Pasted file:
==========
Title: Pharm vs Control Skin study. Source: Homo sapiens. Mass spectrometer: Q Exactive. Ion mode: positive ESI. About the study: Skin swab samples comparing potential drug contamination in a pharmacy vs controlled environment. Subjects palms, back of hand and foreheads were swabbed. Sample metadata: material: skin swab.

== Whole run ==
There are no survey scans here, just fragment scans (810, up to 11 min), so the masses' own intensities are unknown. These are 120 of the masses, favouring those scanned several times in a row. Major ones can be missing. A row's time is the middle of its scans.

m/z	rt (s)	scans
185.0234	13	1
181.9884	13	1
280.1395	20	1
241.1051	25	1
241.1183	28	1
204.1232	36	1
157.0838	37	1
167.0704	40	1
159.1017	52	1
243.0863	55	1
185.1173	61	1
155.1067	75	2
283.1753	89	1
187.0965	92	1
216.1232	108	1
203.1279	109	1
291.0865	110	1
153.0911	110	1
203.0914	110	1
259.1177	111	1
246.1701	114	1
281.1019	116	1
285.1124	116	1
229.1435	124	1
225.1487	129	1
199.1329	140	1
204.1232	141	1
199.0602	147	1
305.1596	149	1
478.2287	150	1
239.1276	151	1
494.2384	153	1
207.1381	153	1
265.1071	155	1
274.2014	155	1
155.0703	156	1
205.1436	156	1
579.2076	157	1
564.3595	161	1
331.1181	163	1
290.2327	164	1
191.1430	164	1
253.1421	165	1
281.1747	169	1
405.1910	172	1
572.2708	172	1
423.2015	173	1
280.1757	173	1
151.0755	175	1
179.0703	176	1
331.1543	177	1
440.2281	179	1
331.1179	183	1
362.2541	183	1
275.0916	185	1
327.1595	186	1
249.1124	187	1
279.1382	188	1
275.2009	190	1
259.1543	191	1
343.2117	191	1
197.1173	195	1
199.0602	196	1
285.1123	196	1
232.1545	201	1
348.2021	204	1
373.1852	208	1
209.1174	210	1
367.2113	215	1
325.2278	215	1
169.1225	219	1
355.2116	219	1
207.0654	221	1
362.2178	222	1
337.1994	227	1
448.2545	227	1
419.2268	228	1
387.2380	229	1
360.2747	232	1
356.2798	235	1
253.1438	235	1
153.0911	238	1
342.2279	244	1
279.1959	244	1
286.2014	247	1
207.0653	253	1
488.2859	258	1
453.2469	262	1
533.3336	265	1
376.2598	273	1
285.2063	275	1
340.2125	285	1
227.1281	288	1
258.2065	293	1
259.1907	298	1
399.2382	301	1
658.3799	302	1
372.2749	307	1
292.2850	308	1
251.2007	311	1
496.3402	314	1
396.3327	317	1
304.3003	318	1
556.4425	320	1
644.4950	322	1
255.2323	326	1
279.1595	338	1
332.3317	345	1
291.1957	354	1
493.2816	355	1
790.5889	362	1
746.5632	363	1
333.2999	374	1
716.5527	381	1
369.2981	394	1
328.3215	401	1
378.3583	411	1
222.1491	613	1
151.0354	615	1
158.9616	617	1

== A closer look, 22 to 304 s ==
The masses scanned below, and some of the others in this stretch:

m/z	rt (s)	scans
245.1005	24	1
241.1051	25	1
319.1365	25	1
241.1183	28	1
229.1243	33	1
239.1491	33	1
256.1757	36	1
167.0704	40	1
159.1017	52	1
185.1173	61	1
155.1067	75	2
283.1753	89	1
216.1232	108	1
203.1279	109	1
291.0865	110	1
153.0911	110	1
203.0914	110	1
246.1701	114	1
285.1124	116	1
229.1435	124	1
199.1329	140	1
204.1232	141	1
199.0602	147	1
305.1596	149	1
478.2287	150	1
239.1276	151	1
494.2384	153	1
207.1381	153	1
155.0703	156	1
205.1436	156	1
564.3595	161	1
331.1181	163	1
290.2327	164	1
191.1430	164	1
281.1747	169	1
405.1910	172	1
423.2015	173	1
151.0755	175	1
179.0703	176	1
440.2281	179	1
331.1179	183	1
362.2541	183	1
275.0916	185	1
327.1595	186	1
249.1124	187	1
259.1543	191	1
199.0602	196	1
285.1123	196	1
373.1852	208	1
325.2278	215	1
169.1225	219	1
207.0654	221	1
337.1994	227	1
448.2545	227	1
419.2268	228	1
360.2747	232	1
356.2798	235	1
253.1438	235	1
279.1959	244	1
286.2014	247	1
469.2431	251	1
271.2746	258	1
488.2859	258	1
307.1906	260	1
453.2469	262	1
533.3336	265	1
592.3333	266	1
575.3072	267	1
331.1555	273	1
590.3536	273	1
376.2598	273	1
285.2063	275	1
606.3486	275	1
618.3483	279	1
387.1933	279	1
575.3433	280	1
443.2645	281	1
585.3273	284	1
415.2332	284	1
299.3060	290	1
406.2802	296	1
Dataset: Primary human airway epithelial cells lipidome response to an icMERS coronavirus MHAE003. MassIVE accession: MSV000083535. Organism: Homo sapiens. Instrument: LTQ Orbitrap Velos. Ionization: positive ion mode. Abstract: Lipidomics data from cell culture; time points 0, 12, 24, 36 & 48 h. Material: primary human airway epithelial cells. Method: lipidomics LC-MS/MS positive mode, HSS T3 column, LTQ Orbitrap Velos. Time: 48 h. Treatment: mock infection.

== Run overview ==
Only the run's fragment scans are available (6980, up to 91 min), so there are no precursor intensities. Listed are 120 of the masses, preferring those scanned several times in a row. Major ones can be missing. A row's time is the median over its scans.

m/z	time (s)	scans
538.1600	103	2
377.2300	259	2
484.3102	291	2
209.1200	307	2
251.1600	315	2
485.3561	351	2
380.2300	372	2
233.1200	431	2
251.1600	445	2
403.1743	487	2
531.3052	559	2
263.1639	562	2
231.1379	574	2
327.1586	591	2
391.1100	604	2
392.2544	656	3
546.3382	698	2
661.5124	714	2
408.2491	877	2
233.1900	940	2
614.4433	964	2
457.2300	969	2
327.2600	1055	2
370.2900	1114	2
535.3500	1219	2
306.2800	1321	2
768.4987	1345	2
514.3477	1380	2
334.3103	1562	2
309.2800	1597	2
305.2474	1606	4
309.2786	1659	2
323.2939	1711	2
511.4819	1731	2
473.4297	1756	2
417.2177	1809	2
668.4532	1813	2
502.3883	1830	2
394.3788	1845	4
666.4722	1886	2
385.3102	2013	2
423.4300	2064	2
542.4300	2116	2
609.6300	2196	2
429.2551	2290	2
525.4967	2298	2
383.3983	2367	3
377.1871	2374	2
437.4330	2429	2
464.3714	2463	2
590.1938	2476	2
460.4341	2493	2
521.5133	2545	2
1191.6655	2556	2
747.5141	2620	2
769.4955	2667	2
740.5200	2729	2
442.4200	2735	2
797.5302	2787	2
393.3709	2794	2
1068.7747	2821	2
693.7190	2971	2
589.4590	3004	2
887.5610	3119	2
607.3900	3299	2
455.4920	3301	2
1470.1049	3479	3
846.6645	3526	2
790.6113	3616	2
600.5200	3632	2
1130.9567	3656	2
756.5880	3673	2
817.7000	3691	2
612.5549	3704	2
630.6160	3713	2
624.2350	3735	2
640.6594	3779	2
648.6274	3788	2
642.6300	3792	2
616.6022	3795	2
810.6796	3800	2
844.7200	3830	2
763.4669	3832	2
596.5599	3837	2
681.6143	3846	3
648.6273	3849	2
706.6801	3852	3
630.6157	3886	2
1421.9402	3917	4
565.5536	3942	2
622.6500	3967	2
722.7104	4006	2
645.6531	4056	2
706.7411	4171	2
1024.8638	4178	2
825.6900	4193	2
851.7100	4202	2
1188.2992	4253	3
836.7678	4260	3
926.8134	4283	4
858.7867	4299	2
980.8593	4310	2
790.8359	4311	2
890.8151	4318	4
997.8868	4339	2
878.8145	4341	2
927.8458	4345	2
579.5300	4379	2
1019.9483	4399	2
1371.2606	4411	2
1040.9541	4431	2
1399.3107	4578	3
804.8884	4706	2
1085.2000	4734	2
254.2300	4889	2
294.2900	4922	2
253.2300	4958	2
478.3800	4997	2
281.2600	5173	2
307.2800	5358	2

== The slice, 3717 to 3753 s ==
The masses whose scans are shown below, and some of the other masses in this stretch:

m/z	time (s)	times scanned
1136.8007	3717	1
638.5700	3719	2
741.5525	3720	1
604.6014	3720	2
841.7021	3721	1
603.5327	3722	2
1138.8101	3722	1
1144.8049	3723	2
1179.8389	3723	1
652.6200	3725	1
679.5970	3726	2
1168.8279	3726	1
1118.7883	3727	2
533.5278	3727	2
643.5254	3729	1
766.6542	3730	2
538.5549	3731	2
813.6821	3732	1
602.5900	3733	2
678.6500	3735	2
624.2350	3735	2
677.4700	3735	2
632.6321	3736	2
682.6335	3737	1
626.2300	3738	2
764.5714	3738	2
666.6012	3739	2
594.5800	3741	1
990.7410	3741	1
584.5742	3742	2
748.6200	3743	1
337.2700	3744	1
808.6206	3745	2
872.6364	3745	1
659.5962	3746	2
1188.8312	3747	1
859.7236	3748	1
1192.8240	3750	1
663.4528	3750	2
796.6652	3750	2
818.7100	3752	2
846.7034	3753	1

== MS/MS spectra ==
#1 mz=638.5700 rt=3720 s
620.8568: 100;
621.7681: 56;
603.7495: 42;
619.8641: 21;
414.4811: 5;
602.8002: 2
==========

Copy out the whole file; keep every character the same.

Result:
Title: Pharm vs Control Skin study. Source: Homo sapiens. Mass spectrometer: Q Exactive. Ion mode: positive ESI. About the study: Skin swab samples comparing potential drug contamination in a pharmacy vs controlled environment. Subjects palms, back of hand and foreheads were swabbed. Sample metadata: material: skin swab.

== Whole run ==
There are no survey scans here, just fragment scans (810, up to 11 min), so the masses' own intensities are unknown. These are 120 of the masses, favouring those scanned several times in a row. Major ones can be missing. A row's time is the middle of its scans.

m/z	rt (s)	scans
185.0234	13	1
181.9884	13	1
280.1395	20	1
241.1051	25	1
241.1183	28	1
204.1232	36	1
157.0838	37	1
167.0704	40	1
159.1017	52	1
243.0863	55	1
185.1173	61	1
155.1067	75	2
283.1753	89	1
187.0965	92	1
216.1232	108	1
203.1279	109	1
291.0865	110	1
153.0911	110	1
203.0914	110	1
259.1177	111	1
246.1701	114	1
281.1019	116	1
285.1124	116	1
229.1435	124	1
225.1487	129	1
199.1329	140	1
204.1232	141	1
199.0602	147	1
305.1596	149	1
478.2287	150	1
239.1276	151	1
494.2384	153	1
207.1381	153	1
265.1071	155	1
274.2014	155	1
155.0703	156	1
205.1436	156	1
579.2076	157	1
564.3595	161	1
331.1181	163	1
290.2327	164	1
191.1430	164	1
253.1421	165	1
281.1747	169	1
405.1910	172	1
572.2708	172	1
423.2015	173	1
280.1757	173	1
151.0755	175	1
179.0703	176	1
331.1543	177	1
440.2281	179	1
331.1179	183	1
362.2541	183	1
275.0916	185	1
327.1595	186	1
249.1124	187	1
279.1382	188	1
275.2009	190	1
259.1543	191	1
343.2117	191	1
197.1173	195	1
199.0602	196	1
285.1123	196	1
232.1545	201	1
348.2021	204	1
373.1852	208	1
209.1174	210	1
367.2113	215	1
325.2278	215	1
169.1225	219	1
355.2116	219	1
207.0654	221	1
362.2178	222	1
337.1994	227	1
448.2545	227	1
419.2268	228	1
387.2380	229	1
360.2747	232	1
356.2798	235	1
253.1438	235	1
153.0911	238	1
342.2279	244	1
279.1959	244	1
286.2014	247	1
207.0653	253	1
488.2859	258	1
453.2469	262	1
533.3336	265	1
376.2598	273	1
285.2063	275	1
340.2125	285	1
227.1281	288	1
258.2065	293	1
259.1907	298	1
399.2382	301	1
658.3799	302	1
372.2749	307	1
292.2850	308	1
251.2007	311	1
496.3402	314	1
396.3327	317	1
304.3003	318	1
556.4425	320	1
644.4950	322	1
255.2323	326	1
279.1595	338	1
332.3317	345	1
291.1957	354	1
493.2816	355	1
790.5889	362	1
746.5632	363	1
333.2999	374	1
716.5527	381	1
369.2981	394	1
328.3215	401	1
378.3583	411	1
222.1491	613	1
151.0354	615	1
158.9616	617	1

== A closer look, 22 to 304 s ==
The masses scanned below, and some of the others in this stretch:

m/z	rt (s)	scans
245.1005	24	1
241.1051	25	1
319.1365	25	1
241.1183	28	1
229.1243	33	1
239.1491	33	1
256.1757	36	1
167.0704	40	1
159.1017	52	1
185.1173	61	1
155.1067	75	2
283.1753	89	1
216.1232	108	1
203.1279	109	1
291.0865	110	1
153.0911	110	1
203.0914	110	1
246.1701	114	1
285.1124	116	1
229.1435	124	1
199.1329	140	1
204.1232	141	1
199.0602	147	1
305.1596	149	1
478.2287	150	1
239.1276	151	1
494.2384	153	1
207.1381	153	1
155.0703	156	1
205.1436	156	1
564.3595	161	1
331.1181	163	1
290.2327	164	1
191.1430	164	1
281.1747	169	1
405.1910	172	1
423.2015	173	1
151.0755	175	1
179.0703	176	1
440.2281	179	1
331.1179	183	1
362.2541	183	1
275.0916	185	1
327.1595	186	1
249.1124	187	1
259.1543	191	1
199.0602	196	1
285.1123	196	1
373.1852	208	1
325.2278	215	1
169.1225	219	1
207.0654	221	1
337.1994	227	1
448.2545	227	1
419.2268	228	1
360.2747	232	1
356.2798	235	1
253.1438	235	1
279.1959	244	1
286.2014	247	1
469.2431	251	1
271.2746	258	1
488.2859	258	1
307.1906	260	1
453.2469	262	1
533.3336	265	1
592.3333	266	1
575.3072	267	1
331.1555	273	1
590.3536	273	1
376.2598	273	1
285.2063	275	1
606.3486	275	1
618.3483	279	1
387.1933	279	1
575.3433	280	1
443.2645	281	1
585.3273	284	1
415.2332	284	1
299.3060	290	1
406.2802	296	1
Dataset: Primary human airway epithelial cells lipidome response to an icMERS coronavirus MHAE003. MassIVE accession: MSV000083535. Organism: Homo sapiens. Instrument: LTQ Orbitrap Velos. Ionization: positive ion mode. Abstract: Lipidomics data from cell culture; time points 0, 12, 24, 36 & 48 h. Material: primary human airway epithelial cells. Method: lipidomics LC-MS/MS positive mode, HSS T3 column, LTQ Orbitrap Velos. Time: 48 h. Treatment: mock infection.

== Run overview ==
Only the run's fragment scans are available (6980, up to 91 min), so there are no precursor intensities. Listed are 120 of the masses, preferring those scanned several times in a row. Major ones can be missing. A row's time is the median over its scans.

m/z	time (s)	scans
538.1600	103	2
377.2300	259	2
484.3102	291	2
209.1200	307	2
251.1600	315	2
485.3561	351	2
380.2300	372	2
233.1200	431	2
251.1600	445	2
403.1743	487	2
531.3052	559	2
263.1639	562	2
231.1379	574	2
327.1586	591	2
391.1100	604	2
392.2544	656	3
546.3382	698	2
661.5124	714	2
408.2491	877	2
233.1900	940	2
614.4433	964	2
457.2300	969	2
327.2600	1055	2
370.2900	1114	2
535.3500	1219	2
306.2800	1321	2
768.4987	1345	2
514.3477	1380	2
334.3103	1562	2
309.2800	1597	2
305.2474	1606	4
309.2786	1659	2
323.2939	1711	2
511.4819	1731	2
473.4297	1756	2
417.2177	1809	2
668.4532	1813	2
502.3883	1830	2
394.3788	1845	4
666.4722	1886	2
385.3102	2013	2
423.4300	2064	2
542.4300	2116	2
609.6300	2196	2
429.2551	2290	2
525.4967	2298	2
383.3983	2367	3
377.1871	2374	2
437.4330	2429	2
464.3714	2463	2
590.1938	2476	2
460.4341	2493	2
521.5133	2545	2
1191.6655	2556	2
747.5141	2620	2
769.4955	2667	2
740.5200	2729	2
442.4200	2735	2
797.5302	2787	2
393.3709	2794	2
1068.7747	2821	2
693.7190	2971	2
589.4590	3004	2
887.5610	3119	2
607.3900	3299	2
455.4920	3301	2
1470.1049	3479	3
846.6645	3526	2
790.6113	3616	2
600.5200	3632	2
1130.9567	3656	2
756.5880	3673	2
817.7000	3691	2
612.5549	3704	2
630.6160	3713	2
624.2350	3735	2
640.6594	3779	2
648.6274	3788	2
642.6300	3792	2
616.6022	3795	2
810.6796	3800	2
844.7200	3830	2
763.4669	3832	2
596.5599	3837	2
681.6143	3846	3
648.6273	3849	2
706.6801	3852	3
630.6157	3886	2
1421.9402	3917	4
565.5536	3942	2
622.6500	3967	2
722.7104	4006	2
645.6531	4056	2
706.7411	4171	2
1024.8638	4178	2
825.6900	4193	2
851.7100	4202	2
1188.2992	4253	3
836.7678	4260	3
926.8134	4283	4
858.7867	4299	2
980.8593	4310	2
790.8359	4311	2
890.8151	4318	4
997.8868	4339	2
878.8145	4341	2
927.8458	4345	2
579.5300	4379	2
1019.9483	4399	2
1371.2606	4411	2
1040.9541	4431	2
1399.3107	4578	3
804.8884	4706	2
1085.2000	4734	2
254.2300	4889	2
294.2900	4922	2
253.2300	4958	2
478.3800	4997	2
281.2600	5173	2
307.2800	5358	2

== The slice, 3717 to 3753 s ==
The masses whose scans are shown below, and some of the other masses in this stretch:

m/z	time (s)	times scanned
1136.8007	3717	1
638.5700	3719	2
741.5525	3720	1
604.6014	3720	2
841.7021	3721	1
603.5327	3722	2
1138.8101	3722	1
1144.8049	3723	2
1179.8389	3723	1
652.6200	3725	1
679.5970	3726	2
1168.8279	3726	1
1118.7883	3727	2
533.5278	3727	2
643.5254	3729	1
766.6542	3730	2
538.5549	3731	2
813.6821	3732	1
602.5900	3733	2
678.6500	3735	2
624.2350	3735	2
677.4700	3735	2
632.6321	3736	2
682.6335	3737	1
626.2300	3738	2
764.5714	3738	2
666.6012	3739	2
594.5800	3741	1
990.7410	3741	1
584.5742	3742	2
748.6200	3743	1
337.2700	3744	1
808.6206	3745	2
872.6364	3745	1
659.5962	3746	2
1188.8312	3747	1
859.7236	3748	1
1192.8240	3750	1
663.4528	3750	2
796.6652	3750	2
818.7100	3752	2
846.7034	3753	1

== MS/MS spectra ==
#1 mz=638.5700 rt=3720 s
620.8568: 100;
621.7681: 56;
603.7495: 42;
619.8641: 21;
414.4811: 5;
602.8002: 2